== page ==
edited by Sue Courtney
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Murray Almond's "From the Left Island"
How about a Sparkling Red this Festive Season
Around about now food and wine lovers around the globe will be deep into the cookery books planning the all-important Christmas meal, either lunch or dinner, and on or around Christmas Day. The traditional Christmas fair, even among those in the Southern Hemisphere who may sweat through the summer months, is Roast Turkey with all the trimmings.
Those of us on the Left Island have long had the ideal match for roast Turkey, a flute filled with a good Sparkling Red, the 'Red' being more than likely being Sparkling shiraz.
Sparkling Shiraz in Australia dates back over 100 years, carrying the stylised name "Sparkling Burgundy" up until the late 1980's. Sparkling Shiraz almost died out as a style a few years back, with only Seppelt and a handful of other producers bottling the style. Seppelt's signalled it's intent to delete the style, and in the ensuing wave of nostalgia, the wine buying public took another look at the style and its rebirth began. Nowadays there are new Sparkling Reds coming onto the market all the time.
The biggest producer of Sparkling Red in Australia is Seppelt, who at Great Western produces the Great Western Original Sparkling Shiraz priced around the $16 mark, and the benchmark Show Sparkling Shiraz, which has extended oak aging of the base wine, extended time 'on lees' and then bottle maturation prior to release. The current released vintage is the 1990 which is selling for around $60, which is great value for the quality of wine produced. Sparkling Reds now are available in all price brackets, with some labels available from around $10. In my opinion the cheaper labels are quite coarse drinking, and I generally will refuse a second glass, which is quite something for me. Shiraz is predominant Grape variety seen, Australian wineries are also producing Sparkling Durif, Sparkling Cabernet, Sparkling Merlot, and various blends include a Pinot Noir/Shiraz coming from Domain Chandon in the Yarra Valley.
However send more money, say from $18 or more, and you get a vastly better drink, showing great complexity, velvety mouthfilling characters and a great long finish. Many well also amply reward bottle aging, which integrates the flavours while increasing the complexity of the wine. I had the privilege of drinking a 1965 Seppelt Sparkling 'Burgundy' recently which was still showing varietal fruit and with a gentle fizz and wonderful underlying complex old characters. My current favourite Sparkling Reds are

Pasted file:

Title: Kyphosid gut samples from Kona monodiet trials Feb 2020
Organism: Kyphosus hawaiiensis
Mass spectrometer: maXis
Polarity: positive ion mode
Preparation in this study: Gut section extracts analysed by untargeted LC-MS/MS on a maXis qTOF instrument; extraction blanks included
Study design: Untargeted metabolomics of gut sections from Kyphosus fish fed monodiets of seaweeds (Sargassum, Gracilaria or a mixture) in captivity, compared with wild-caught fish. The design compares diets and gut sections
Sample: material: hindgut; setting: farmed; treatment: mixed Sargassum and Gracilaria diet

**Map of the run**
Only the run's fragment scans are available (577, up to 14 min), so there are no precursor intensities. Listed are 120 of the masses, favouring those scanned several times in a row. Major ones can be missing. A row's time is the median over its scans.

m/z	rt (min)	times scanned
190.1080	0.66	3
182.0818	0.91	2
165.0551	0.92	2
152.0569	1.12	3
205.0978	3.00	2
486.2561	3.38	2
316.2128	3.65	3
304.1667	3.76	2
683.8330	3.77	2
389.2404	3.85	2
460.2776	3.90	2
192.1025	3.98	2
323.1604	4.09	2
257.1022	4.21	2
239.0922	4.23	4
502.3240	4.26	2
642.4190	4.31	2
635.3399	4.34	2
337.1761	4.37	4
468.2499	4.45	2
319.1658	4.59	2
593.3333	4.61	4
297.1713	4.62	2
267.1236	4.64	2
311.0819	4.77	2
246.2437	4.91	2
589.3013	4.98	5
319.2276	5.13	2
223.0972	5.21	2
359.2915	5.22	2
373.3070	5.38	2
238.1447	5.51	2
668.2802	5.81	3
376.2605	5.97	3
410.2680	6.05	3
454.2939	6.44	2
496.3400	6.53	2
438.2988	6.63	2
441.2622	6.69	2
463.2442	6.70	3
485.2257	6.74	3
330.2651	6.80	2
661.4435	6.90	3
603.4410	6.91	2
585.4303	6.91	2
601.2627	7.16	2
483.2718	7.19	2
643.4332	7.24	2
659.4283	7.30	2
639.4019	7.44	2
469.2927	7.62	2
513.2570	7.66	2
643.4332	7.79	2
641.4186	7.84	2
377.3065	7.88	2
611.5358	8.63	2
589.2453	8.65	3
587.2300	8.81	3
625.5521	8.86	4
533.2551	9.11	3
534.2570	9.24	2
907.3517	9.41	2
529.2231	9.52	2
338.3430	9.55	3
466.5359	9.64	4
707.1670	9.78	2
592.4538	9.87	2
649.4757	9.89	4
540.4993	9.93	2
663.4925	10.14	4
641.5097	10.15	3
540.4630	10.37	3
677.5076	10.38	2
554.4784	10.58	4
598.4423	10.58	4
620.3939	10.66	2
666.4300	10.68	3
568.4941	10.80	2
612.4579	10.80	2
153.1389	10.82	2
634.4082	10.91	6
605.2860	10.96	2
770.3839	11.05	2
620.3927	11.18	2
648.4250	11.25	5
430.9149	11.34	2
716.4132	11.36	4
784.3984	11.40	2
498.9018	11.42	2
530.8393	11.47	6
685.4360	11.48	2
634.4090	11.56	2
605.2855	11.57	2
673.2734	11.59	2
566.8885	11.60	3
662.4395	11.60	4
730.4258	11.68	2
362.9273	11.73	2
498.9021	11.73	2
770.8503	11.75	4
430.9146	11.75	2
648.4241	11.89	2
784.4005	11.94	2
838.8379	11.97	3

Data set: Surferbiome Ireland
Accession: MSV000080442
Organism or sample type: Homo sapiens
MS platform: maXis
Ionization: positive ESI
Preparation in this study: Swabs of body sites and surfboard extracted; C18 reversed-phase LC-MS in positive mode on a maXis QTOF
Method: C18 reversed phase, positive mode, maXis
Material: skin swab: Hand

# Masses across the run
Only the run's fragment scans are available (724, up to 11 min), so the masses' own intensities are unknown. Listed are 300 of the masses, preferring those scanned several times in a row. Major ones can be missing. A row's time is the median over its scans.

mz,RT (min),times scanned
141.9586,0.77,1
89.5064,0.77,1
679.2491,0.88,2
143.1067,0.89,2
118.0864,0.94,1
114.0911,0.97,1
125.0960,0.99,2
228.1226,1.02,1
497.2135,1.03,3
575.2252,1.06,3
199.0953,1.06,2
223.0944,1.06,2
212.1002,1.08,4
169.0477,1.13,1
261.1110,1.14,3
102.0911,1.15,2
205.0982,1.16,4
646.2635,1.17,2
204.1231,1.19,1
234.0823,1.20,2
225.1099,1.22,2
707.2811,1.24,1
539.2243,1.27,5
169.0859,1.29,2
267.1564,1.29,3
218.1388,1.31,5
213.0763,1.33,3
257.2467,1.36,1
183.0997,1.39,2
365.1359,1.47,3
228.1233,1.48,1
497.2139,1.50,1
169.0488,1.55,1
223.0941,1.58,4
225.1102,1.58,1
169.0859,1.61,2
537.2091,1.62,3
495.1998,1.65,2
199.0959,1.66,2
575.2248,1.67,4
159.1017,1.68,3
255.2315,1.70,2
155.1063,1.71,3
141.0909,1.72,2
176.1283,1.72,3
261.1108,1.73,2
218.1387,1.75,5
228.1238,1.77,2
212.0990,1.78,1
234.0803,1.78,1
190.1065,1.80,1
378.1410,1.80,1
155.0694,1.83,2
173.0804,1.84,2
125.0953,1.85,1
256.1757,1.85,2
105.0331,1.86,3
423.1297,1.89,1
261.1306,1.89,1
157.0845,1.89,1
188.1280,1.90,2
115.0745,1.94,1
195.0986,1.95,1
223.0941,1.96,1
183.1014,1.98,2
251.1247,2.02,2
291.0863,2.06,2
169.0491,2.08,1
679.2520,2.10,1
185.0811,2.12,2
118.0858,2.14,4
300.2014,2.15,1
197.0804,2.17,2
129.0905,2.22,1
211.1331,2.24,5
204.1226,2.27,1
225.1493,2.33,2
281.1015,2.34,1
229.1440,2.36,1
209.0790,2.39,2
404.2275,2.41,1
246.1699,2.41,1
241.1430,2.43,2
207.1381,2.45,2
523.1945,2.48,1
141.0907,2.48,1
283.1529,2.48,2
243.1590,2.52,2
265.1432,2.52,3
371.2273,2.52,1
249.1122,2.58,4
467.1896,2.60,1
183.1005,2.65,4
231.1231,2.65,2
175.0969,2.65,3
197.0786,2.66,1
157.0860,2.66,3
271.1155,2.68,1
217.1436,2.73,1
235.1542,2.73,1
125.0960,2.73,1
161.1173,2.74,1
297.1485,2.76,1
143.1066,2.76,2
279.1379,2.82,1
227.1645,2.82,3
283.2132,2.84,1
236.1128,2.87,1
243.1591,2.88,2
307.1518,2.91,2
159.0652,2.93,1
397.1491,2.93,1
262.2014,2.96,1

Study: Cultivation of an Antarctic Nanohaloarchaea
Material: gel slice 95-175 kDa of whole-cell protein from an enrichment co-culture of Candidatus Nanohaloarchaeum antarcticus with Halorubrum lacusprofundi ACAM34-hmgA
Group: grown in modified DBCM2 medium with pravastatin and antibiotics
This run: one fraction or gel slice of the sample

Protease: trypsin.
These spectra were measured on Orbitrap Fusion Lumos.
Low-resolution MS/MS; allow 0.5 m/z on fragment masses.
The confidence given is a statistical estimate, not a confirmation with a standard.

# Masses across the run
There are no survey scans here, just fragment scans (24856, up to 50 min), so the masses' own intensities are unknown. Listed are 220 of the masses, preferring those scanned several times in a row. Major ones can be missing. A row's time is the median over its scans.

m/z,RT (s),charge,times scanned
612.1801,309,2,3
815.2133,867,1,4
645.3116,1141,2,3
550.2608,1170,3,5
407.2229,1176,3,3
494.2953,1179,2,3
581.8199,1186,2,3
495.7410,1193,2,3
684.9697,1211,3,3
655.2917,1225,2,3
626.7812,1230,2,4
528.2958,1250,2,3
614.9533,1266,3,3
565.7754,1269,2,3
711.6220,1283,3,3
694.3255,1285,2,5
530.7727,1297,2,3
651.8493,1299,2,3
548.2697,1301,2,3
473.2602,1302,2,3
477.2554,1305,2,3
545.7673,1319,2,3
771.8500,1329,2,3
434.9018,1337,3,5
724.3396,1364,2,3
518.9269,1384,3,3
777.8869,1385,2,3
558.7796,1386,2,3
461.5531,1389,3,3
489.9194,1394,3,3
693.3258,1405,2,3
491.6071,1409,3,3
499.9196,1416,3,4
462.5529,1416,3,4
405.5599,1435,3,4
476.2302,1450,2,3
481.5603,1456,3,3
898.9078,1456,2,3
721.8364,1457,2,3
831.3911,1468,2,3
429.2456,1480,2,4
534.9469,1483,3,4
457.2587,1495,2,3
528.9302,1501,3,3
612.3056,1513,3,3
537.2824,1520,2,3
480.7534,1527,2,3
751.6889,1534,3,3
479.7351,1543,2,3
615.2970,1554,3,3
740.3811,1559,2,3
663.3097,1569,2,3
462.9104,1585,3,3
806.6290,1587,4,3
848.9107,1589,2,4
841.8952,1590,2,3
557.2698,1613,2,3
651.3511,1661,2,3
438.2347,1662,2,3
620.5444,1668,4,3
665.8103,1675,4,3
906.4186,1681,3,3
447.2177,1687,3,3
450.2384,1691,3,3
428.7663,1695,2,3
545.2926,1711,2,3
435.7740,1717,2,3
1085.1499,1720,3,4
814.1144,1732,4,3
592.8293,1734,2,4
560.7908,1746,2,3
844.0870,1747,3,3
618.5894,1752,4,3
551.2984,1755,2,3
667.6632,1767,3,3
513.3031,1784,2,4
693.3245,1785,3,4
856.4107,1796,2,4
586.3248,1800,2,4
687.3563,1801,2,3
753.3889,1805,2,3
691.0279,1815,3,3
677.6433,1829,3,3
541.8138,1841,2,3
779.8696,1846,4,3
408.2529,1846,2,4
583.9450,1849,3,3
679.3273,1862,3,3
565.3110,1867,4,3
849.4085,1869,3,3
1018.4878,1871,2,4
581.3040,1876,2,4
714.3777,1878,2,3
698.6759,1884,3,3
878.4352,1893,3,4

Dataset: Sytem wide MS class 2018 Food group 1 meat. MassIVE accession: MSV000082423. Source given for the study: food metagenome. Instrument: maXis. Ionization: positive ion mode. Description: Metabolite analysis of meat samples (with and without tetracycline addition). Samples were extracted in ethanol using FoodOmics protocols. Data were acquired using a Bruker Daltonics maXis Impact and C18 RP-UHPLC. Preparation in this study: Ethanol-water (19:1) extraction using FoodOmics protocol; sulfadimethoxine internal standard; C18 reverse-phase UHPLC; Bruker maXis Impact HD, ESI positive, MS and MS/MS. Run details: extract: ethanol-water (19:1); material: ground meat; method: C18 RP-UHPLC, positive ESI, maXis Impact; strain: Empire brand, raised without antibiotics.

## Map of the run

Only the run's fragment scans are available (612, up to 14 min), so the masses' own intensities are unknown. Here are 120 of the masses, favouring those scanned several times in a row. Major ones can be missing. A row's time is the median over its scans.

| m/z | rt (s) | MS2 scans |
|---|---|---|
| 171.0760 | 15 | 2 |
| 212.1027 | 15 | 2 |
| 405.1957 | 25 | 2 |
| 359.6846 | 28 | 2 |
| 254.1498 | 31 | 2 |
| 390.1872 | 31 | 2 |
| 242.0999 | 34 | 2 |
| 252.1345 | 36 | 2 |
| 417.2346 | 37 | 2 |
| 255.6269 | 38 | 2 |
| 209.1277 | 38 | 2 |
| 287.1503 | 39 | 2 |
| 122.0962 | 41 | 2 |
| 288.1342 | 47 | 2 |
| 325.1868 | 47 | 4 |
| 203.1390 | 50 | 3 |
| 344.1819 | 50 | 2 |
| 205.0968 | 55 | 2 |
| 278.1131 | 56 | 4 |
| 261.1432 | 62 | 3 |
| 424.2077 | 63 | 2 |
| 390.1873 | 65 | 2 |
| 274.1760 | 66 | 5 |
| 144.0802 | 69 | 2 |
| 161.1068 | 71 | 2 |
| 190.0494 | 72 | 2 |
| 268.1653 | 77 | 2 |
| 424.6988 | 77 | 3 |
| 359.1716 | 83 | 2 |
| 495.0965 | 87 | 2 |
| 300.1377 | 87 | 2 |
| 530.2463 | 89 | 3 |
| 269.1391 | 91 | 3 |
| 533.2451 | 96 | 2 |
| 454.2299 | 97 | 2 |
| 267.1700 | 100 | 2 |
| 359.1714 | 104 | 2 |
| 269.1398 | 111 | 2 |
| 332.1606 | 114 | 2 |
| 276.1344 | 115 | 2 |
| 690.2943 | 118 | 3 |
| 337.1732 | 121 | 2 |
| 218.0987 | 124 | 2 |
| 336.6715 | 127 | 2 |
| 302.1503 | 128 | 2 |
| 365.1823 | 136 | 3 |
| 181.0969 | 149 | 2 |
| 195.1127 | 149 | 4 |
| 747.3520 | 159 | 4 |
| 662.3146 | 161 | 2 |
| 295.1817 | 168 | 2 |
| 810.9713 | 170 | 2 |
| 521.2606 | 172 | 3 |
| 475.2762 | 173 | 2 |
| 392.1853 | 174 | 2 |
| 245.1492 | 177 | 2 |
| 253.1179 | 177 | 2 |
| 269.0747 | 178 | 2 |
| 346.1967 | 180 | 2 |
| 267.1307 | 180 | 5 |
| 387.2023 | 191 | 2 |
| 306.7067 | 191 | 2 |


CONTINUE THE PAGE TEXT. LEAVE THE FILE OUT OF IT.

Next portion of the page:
Sparkling Reds should be served chilled, but not as much as for Champagne, about Chardonnay serving temperature is good. Too cold will shut down the wonderful aromas of the wine. A champagne flute is the best glass for this style of wine.
The Sparkling reds come in a number of styles; these tasting notes from a recent tasting of Sparkling Reds provide some insight into the range, and also the joy of the great Sparkling Red.
1999 "Chainsaw", Tim Knappstein Clare valley, South Australia
1998 Majella Sparkling Shiraz Coonawarra, South Australia
1997 Auldstone Sparkling Shiraz Taminick/Glenrowan, North East Victoria
Morris Shiraz Durif NV Rutherglen, North East Victoria
Rockford Black Shiraz, 1999 disgorgement Barossa Valley
1985 Seppelt Show Sparkling Shiraz Great Western, Victoria
1991 Seppelt Show Sparkling Shiraz Great Western, Victoria
© Murray Almond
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